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Earth Eats: Real Food, Green Living

Meet A Farmer: Marcia Veldman, Meadowlark Farm

Customers visit the Meadowlark Farm table to buy sweet potatoes and leafy greens. Friendly conversations are free of charge.

Marcia Veldman of Meadowlark Farm

Photo: Annie Corrigan/WFIU

Marcia Veldman grows food through the winter in her passive solar greenhouse in Brown County Indiana.

Feeding The Community

Marcia Veldman of Meadowlark Farm started off growing food for herself, “and we just enjoyed it so much and just started growing more and more.” She now sells food at the Winter Farmers Market in Bloomington, Indiana. Today, she’s offering sweet potatoes, herbs and leafy greens like Swiss chard and mixed mustard greens.

It seems as though Veldman has made personal connections with many of her customers. What could be a quick business transaction inevitably turns into a friendly conversation.

“I know a lot of the folks who come through the winter market,” she says, “but this year has been great. We’re seeing a lot of new faces.”

Always Be Prepared

She grows her food in raised beds in a passive solar greenhouse, which means the only heat in the greenhouse comes from the sun.

In order to have good quality produce to sell at the market through the winter, she had to plant her seeds in early fall. “If you don’t start soon enough and the light diminishes and it gets cold, stuff will stay small all winter,” she says. She started the kale and Swiss chard in mid-September and the arugula and mustard greens a few weeks later.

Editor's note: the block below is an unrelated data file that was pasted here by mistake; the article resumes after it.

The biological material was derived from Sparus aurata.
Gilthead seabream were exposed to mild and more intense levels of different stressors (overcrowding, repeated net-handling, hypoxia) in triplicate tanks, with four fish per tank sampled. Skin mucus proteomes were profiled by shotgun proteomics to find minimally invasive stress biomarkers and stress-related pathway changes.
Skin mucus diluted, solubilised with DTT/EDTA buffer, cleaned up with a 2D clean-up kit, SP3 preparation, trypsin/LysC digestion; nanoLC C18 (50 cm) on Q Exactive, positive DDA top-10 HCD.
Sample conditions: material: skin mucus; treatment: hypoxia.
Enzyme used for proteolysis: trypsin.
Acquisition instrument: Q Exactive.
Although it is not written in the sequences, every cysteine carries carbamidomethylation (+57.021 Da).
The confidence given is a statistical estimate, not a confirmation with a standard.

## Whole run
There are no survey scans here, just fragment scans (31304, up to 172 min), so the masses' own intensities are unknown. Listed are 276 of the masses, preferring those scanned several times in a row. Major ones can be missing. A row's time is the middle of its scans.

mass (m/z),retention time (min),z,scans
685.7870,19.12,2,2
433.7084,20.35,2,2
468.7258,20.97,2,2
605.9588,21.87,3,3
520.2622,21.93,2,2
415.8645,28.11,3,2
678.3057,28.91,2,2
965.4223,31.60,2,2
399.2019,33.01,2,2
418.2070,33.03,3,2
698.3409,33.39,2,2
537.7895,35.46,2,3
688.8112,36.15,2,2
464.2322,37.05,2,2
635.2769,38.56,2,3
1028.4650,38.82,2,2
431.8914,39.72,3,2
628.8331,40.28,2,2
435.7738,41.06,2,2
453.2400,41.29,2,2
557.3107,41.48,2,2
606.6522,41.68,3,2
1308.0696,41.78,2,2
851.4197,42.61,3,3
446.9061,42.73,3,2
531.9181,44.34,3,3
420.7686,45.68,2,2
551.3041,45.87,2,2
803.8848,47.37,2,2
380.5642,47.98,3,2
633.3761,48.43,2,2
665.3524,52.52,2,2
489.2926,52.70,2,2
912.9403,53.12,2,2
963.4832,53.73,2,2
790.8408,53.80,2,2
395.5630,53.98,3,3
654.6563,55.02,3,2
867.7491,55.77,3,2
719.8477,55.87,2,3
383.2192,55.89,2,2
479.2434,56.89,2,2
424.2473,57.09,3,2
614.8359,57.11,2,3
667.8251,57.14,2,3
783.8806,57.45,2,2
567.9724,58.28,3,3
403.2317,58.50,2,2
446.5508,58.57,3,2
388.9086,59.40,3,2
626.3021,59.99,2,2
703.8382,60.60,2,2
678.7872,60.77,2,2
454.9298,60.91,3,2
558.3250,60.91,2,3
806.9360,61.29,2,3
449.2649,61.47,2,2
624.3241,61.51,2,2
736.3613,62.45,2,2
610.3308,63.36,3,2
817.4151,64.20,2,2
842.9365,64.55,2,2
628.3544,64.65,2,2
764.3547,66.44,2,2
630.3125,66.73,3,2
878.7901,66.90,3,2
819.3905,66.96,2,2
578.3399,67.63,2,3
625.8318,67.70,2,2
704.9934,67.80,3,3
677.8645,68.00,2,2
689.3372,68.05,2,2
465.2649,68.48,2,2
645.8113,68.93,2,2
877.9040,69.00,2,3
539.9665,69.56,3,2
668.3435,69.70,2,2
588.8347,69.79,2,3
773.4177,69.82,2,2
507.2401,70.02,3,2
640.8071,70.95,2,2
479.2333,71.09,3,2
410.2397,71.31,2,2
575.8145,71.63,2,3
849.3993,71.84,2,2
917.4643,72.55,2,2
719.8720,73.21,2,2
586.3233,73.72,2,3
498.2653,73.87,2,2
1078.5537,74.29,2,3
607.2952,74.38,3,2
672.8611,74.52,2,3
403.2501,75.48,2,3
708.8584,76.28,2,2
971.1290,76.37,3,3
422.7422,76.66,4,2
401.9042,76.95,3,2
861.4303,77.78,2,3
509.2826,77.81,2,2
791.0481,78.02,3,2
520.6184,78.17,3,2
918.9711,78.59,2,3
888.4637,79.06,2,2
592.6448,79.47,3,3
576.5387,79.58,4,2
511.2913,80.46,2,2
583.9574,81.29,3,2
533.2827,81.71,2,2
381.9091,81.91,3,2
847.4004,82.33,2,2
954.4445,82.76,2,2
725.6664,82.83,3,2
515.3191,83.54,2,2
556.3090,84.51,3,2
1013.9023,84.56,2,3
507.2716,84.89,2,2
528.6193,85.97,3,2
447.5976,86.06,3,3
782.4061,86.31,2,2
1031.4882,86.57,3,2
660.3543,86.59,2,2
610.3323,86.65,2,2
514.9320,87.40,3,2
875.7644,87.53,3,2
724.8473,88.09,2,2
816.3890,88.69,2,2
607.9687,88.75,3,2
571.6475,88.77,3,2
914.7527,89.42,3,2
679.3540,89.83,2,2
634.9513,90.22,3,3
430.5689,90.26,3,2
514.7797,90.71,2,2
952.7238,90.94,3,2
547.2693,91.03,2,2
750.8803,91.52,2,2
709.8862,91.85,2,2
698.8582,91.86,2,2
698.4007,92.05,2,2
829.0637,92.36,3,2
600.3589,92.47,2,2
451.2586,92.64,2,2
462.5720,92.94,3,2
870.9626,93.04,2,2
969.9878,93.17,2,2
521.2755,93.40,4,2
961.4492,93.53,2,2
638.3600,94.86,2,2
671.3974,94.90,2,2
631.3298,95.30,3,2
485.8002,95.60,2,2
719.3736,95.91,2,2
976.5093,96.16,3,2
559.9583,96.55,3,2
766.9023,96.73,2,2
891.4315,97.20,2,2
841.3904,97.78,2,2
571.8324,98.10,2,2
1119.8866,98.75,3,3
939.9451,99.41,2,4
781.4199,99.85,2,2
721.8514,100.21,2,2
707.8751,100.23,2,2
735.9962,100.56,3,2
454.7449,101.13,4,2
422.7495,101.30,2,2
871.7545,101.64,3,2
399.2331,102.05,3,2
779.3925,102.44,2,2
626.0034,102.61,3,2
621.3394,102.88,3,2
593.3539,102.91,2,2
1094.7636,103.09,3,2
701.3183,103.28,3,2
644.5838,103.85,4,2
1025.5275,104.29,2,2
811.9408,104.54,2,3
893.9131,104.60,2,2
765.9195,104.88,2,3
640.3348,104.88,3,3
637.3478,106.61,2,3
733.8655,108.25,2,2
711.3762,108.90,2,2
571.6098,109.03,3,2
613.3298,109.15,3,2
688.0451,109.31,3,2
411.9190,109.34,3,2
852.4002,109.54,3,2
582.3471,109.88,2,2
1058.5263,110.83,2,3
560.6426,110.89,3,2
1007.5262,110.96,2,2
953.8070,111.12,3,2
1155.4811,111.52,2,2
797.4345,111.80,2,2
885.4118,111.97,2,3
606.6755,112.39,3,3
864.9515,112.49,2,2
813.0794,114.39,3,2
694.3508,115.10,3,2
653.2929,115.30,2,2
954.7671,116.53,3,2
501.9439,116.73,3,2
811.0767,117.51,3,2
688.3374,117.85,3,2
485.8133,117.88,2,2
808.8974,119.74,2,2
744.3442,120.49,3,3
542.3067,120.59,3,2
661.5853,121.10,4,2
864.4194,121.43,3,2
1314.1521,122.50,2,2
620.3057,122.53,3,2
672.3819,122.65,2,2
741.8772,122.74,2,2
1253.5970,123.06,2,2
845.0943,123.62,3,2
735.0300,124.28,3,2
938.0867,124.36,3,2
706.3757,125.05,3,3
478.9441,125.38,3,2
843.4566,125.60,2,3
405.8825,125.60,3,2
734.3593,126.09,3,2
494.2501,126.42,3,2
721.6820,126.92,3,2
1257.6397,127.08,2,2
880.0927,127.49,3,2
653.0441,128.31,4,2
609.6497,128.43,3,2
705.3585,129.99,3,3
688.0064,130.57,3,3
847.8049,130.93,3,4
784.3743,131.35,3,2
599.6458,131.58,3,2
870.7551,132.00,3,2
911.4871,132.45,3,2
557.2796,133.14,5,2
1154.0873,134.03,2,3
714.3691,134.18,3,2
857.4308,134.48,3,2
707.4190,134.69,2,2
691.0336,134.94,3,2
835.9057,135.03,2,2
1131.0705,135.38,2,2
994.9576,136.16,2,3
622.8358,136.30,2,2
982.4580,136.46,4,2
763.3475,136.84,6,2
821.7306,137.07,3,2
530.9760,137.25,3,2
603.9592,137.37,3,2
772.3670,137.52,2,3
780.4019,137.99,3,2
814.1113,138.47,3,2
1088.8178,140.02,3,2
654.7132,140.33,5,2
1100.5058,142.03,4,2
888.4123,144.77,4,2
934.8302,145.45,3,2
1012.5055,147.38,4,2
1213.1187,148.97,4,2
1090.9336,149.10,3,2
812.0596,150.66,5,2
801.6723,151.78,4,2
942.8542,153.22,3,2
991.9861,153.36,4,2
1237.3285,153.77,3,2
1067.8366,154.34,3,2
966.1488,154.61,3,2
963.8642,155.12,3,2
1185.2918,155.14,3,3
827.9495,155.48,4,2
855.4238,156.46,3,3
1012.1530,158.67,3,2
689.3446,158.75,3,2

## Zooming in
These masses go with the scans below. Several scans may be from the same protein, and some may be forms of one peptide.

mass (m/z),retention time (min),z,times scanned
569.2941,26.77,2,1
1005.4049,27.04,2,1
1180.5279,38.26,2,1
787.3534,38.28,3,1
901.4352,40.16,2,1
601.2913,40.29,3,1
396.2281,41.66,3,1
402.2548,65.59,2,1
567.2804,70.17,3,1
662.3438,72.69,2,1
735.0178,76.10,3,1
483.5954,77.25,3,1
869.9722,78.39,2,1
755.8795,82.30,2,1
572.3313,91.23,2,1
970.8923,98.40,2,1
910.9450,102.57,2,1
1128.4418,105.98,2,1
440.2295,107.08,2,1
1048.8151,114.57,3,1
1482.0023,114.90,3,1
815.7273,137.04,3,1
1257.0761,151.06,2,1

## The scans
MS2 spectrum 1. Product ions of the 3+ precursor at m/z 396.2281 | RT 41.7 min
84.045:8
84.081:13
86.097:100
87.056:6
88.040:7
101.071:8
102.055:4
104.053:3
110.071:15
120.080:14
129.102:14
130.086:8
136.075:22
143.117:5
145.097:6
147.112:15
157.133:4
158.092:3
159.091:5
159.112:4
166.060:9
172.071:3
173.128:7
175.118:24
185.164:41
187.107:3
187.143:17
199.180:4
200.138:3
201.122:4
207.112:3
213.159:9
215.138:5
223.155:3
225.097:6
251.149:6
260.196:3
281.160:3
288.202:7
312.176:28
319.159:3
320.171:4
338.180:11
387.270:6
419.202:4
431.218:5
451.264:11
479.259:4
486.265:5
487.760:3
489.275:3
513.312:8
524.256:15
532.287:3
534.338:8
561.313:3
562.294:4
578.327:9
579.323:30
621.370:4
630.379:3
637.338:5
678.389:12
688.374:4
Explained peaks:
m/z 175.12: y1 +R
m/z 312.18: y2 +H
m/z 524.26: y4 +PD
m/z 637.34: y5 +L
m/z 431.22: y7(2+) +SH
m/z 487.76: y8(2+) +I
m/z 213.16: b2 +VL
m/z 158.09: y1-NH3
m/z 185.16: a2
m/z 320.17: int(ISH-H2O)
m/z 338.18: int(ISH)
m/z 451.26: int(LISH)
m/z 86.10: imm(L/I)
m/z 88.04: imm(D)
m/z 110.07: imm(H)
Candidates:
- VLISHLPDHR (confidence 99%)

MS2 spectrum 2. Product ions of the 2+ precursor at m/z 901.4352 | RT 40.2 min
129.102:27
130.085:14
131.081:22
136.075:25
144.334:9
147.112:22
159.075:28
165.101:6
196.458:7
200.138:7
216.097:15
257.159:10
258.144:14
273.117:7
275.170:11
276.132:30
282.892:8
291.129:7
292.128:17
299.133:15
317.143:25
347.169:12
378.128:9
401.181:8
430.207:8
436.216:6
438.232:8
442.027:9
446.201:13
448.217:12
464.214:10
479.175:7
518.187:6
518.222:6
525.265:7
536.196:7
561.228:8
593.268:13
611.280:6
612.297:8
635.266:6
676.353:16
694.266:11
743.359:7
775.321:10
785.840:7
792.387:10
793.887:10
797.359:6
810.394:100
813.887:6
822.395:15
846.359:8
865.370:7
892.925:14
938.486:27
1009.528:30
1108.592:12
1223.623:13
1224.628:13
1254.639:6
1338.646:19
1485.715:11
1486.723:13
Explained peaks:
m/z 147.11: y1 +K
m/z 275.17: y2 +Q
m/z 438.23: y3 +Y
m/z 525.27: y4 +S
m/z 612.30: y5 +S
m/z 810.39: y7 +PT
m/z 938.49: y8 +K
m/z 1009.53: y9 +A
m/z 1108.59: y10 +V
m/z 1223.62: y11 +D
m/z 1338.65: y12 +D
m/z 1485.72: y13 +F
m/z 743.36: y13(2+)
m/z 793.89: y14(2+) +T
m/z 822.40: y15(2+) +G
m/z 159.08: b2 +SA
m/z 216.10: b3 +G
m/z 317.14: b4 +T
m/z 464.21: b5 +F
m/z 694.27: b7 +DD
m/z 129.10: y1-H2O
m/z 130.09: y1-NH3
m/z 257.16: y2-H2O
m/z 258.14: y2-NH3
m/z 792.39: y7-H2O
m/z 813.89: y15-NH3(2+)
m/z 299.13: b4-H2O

Thanks to the mild temperatures this winter, her plants are bouncing back quicker than usual after harvesting so she has had a bounty all season.

Already looking ahead to the summer harvest, she started her onions on February 21, and those will be ready to harvest at the end of June.

How Sweet It Is

The items on her table that tend to garner the most attention are her gigantic sweet potatoes.

“Sweet potatoes are a funny thing,” she says. Within the same bed, one plant will have two giant sweet potatoes and the next will have six skinny ones.

She assures one curious customer that the large sweet potatoes taste just as good as the smaller ones.

The hot and dry weather last year was hard on many crops, but that’s ideal growing conditions for sweet potatoes. ”I like growing a diversity of things,” she says, “because the weather is so unpredictable.”

Annie Corrigan

Annie Corrigan is a producer and announcer for WFIU. In addition to serving as the local voice for NPR's Morning Edition, she produces WFIU's weekly sustainable food program Earth Eats. She earned degrees in oboe performance from Indiana University and Bowling Green State University.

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